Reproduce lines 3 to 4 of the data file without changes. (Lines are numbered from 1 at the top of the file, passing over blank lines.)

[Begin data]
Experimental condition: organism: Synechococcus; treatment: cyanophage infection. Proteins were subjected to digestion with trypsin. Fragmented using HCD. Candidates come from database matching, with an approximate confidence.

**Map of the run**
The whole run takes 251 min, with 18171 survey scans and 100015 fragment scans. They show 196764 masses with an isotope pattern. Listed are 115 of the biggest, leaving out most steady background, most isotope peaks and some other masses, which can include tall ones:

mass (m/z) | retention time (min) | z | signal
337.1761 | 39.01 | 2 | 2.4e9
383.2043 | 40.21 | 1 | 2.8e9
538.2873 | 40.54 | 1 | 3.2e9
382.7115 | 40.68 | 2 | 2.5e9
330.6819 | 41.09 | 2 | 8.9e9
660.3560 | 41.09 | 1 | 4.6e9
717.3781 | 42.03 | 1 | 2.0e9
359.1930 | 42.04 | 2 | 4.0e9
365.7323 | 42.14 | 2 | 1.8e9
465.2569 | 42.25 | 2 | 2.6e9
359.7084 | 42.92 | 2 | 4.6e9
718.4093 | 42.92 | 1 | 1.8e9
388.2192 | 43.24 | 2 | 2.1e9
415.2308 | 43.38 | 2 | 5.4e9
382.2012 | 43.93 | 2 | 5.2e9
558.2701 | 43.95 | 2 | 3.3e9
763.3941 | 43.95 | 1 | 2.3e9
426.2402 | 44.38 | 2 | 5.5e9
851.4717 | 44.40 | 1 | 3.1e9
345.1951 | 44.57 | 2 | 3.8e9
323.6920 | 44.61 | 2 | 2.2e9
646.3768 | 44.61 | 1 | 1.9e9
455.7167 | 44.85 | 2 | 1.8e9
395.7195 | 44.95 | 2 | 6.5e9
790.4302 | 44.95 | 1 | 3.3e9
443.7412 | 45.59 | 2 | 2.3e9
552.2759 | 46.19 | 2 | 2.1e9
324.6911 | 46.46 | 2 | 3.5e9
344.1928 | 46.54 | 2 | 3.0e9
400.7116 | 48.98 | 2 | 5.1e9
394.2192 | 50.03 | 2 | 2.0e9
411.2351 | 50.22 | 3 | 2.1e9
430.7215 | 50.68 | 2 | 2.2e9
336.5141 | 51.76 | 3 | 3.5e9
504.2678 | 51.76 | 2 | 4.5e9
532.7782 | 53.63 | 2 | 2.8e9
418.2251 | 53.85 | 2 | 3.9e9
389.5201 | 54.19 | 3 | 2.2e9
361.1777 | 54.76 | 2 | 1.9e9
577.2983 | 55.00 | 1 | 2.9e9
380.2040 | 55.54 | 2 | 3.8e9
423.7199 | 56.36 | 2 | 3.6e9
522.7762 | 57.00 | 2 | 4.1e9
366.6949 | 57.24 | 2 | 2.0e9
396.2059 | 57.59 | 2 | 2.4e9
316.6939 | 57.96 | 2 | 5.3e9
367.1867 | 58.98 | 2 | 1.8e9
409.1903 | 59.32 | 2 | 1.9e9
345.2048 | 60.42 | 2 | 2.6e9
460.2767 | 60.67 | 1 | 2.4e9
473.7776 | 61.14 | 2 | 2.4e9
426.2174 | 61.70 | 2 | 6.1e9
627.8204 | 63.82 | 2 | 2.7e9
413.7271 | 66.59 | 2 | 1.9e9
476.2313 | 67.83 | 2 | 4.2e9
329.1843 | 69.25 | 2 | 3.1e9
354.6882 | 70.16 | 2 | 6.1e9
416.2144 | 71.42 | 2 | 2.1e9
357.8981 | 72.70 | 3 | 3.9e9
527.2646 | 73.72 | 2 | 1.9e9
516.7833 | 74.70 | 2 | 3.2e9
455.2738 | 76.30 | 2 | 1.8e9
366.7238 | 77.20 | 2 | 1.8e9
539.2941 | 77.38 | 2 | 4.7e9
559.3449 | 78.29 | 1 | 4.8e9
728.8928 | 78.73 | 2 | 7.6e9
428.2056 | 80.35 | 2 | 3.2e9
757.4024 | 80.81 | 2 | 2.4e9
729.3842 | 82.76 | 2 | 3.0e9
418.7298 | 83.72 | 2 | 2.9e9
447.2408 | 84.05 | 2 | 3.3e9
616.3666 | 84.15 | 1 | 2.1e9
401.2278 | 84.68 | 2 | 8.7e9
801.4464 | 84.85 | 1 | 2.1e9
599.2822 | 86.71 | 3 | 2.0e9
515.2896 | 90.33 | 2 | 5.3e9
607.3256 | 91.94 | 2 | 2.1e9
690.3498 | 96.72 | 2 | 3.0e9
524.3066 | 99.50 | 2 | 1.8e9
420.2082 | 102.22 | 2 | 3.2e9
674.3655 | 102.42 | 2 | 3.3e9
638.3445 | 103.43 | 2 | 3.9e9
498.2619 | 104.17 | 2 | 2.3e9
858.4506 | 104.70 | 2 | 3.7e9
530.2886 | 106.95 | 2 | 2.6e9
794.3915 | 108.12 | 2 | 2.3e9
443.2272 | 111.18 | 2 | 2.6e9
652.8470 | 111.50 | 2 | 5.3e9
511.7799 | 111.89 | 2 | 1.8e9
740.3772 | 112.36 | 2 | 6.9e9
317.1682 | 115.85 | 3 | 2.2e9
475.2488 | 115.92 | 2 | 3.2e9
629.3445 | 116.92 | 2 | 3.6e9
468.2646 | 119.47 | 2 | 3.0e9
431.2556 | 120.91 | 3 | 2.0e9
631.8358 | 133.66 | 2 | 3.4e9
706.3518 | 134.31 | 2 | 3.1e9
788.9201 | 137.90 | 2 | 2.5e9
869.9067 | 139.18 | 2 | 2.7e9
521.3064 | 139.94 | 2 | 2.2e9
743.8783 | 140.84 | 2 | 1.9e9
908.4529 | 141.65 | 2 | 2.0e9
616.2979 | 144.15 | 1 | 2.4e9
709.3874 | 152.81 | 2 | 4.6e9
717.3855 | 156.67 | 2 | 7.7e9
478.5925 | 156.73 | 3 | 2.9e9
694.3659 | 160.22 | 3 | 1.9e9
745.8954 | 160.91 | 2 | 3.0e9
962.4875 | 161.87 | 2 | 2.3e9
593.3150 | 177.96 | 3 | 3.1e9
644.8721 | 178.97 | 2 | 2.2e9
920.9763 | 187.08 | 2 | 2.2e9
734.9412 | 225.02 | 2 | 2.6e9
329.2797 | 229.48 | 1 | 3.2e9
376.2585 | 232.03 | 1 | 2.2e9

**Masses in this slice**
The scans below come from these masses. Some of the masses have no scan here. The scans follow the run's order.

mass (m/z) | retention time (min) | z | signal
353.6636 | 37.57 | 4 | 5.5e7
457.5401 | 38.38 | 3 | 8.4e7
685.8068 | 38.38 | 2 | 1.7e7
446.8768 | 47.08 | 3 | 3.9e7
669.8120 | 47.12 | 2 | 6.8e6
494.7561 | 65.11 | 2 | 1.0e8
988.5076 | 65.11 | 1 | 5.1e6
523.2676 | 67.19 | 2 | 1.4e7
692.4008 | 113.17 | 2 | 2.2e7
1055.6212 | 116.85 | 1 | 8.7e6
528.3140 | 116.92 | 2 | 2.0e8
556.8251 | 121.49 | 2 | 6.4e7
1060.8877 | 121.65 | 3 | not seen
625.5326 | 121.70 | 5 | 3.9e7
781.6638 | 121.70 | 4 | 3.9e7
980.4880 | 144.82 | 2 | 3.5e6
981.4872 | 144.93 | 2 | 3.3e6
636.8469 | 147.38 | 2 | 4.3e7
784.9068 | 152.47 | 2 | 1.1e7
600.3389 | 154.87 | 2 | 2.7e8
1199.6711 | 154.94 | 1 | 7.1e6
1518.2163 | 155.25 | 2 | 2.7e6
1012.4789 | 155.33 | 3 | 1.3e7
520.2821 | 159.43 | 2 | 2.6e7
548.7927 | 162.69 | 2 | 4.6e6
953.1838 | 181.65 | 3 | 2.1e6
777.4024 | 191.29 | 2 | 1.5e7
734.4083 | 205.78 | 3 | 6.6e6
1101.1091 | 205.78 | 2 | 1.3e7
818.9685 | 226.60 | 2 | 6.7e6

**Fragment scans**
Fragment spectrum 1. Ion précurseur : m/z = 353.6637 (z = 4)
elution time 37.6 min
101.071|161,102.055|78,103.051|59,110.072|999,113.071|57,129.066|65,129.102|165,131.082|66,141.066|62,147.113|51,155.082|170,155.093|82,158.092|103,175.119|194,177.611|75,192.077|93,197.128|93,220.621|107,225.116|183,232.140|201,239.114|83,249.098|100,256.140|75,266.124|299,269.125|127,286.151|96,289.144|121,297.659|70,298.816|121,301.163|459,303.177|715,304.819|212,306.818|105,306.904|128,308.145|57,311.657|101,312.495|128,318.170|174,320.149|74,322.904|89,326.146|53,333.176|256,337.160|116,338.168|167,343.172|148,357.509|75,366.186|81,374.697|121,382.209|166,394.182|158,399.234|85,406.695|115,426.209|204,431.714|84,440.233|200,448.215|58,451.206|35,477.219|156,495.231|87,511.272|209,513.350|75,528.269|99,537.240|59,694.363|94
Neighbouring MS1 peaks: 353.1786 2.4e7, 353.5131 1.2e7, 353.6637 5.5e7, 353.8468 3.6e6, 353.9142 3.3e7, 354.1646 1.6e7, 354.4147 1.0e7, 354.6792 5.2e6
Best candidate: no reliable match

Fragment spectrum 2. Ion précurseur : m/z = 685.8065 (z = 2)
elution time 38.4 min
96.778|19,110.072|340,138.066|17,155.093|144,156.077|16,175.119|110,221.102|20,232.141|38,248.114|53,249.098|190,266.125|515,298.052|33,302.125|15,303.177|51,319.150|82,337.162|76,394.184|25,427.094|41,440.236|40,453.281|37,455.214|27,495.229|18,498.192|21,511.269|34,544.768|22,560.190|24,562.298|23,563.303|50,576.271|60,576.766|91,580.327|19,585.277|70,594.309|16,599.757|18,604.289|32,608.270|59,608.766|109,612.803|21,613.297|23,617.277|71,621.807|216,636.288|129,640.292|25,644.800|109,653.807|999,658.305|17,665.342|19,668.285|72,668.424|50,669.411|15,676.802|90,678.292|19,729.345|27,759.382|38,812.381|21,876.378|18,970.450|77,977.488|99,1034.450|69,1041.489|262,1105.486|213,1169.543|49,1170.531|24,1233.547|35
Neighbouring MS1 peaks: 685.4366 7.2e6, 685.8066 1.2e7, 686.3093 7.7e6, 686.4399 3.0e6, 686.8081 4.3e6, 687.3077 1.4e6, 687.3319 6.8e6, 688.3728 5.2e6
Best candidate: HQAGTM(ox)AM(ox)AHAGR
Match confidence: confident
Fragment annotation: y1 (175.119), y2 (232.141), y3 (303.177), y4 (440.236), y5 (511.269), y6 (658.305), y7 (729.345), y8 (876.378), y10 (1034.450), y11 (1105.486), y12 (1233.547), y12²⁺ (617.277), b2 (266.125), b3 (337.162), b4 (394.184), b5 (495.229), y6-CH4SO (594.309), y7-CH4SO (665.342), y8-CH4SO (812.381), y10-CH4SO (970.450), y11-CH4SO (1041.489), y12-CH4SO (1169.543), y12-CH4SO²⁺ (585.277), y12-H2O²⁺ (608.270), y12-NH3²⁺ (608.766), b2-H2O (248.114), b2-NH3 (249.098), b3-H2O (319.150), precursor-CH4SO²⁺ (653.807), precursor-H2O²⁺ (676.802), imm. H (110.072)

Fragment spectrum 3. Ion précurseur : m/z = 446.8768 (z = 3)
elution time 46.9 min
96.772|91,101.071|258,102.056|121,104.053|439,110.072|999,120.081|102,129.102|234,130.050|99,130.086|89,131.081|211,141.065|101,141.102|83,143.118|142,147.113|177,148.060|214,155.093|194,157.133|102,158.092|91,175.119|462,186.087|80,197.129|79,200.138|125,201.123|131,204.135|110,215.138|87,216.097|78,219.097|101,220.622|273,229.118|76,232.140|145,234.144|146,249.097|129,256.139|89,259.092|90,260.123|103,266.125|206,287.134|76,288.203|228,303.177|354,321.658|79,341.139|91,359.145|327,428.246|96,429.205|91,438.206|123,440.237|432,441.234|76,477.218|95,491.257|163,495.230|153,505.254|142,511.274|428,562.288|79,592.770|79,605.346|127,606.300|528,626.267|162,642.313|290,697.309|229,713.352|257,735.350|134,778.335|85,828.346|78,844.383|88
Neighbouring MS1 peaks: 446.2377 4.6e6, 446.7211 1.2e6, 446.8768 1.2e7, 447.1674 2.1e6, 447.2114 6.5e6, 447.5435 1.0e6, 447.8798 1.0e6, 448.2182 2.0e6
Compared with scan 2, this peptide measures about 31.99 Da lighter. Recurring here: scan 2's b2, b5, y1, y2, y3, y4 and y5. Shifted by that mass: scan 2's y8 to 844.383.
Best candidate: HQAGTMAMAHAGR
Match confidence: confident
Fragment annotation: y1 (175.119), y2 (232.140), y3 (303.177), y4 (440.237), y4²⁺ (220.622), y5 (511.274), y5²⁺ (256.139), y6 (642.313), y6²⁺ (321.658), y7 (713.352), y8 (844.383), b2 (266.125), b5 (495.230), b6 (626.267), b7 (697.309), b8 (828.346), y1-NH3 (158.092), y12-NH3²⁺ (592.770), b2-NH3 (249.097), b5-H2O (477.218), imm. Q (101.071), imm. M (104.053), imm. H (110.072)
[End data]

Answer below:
The whole run takes 251 min, with 18171 survey scans and 100015 fragment scans. They show 196764 masses with an isotope pattern. Listed are 115 of the biggest, leaving out most steady background, most isotope peaks and some other masses, which can include tall ones:

mass (m/z) | retention time (min) | z | signal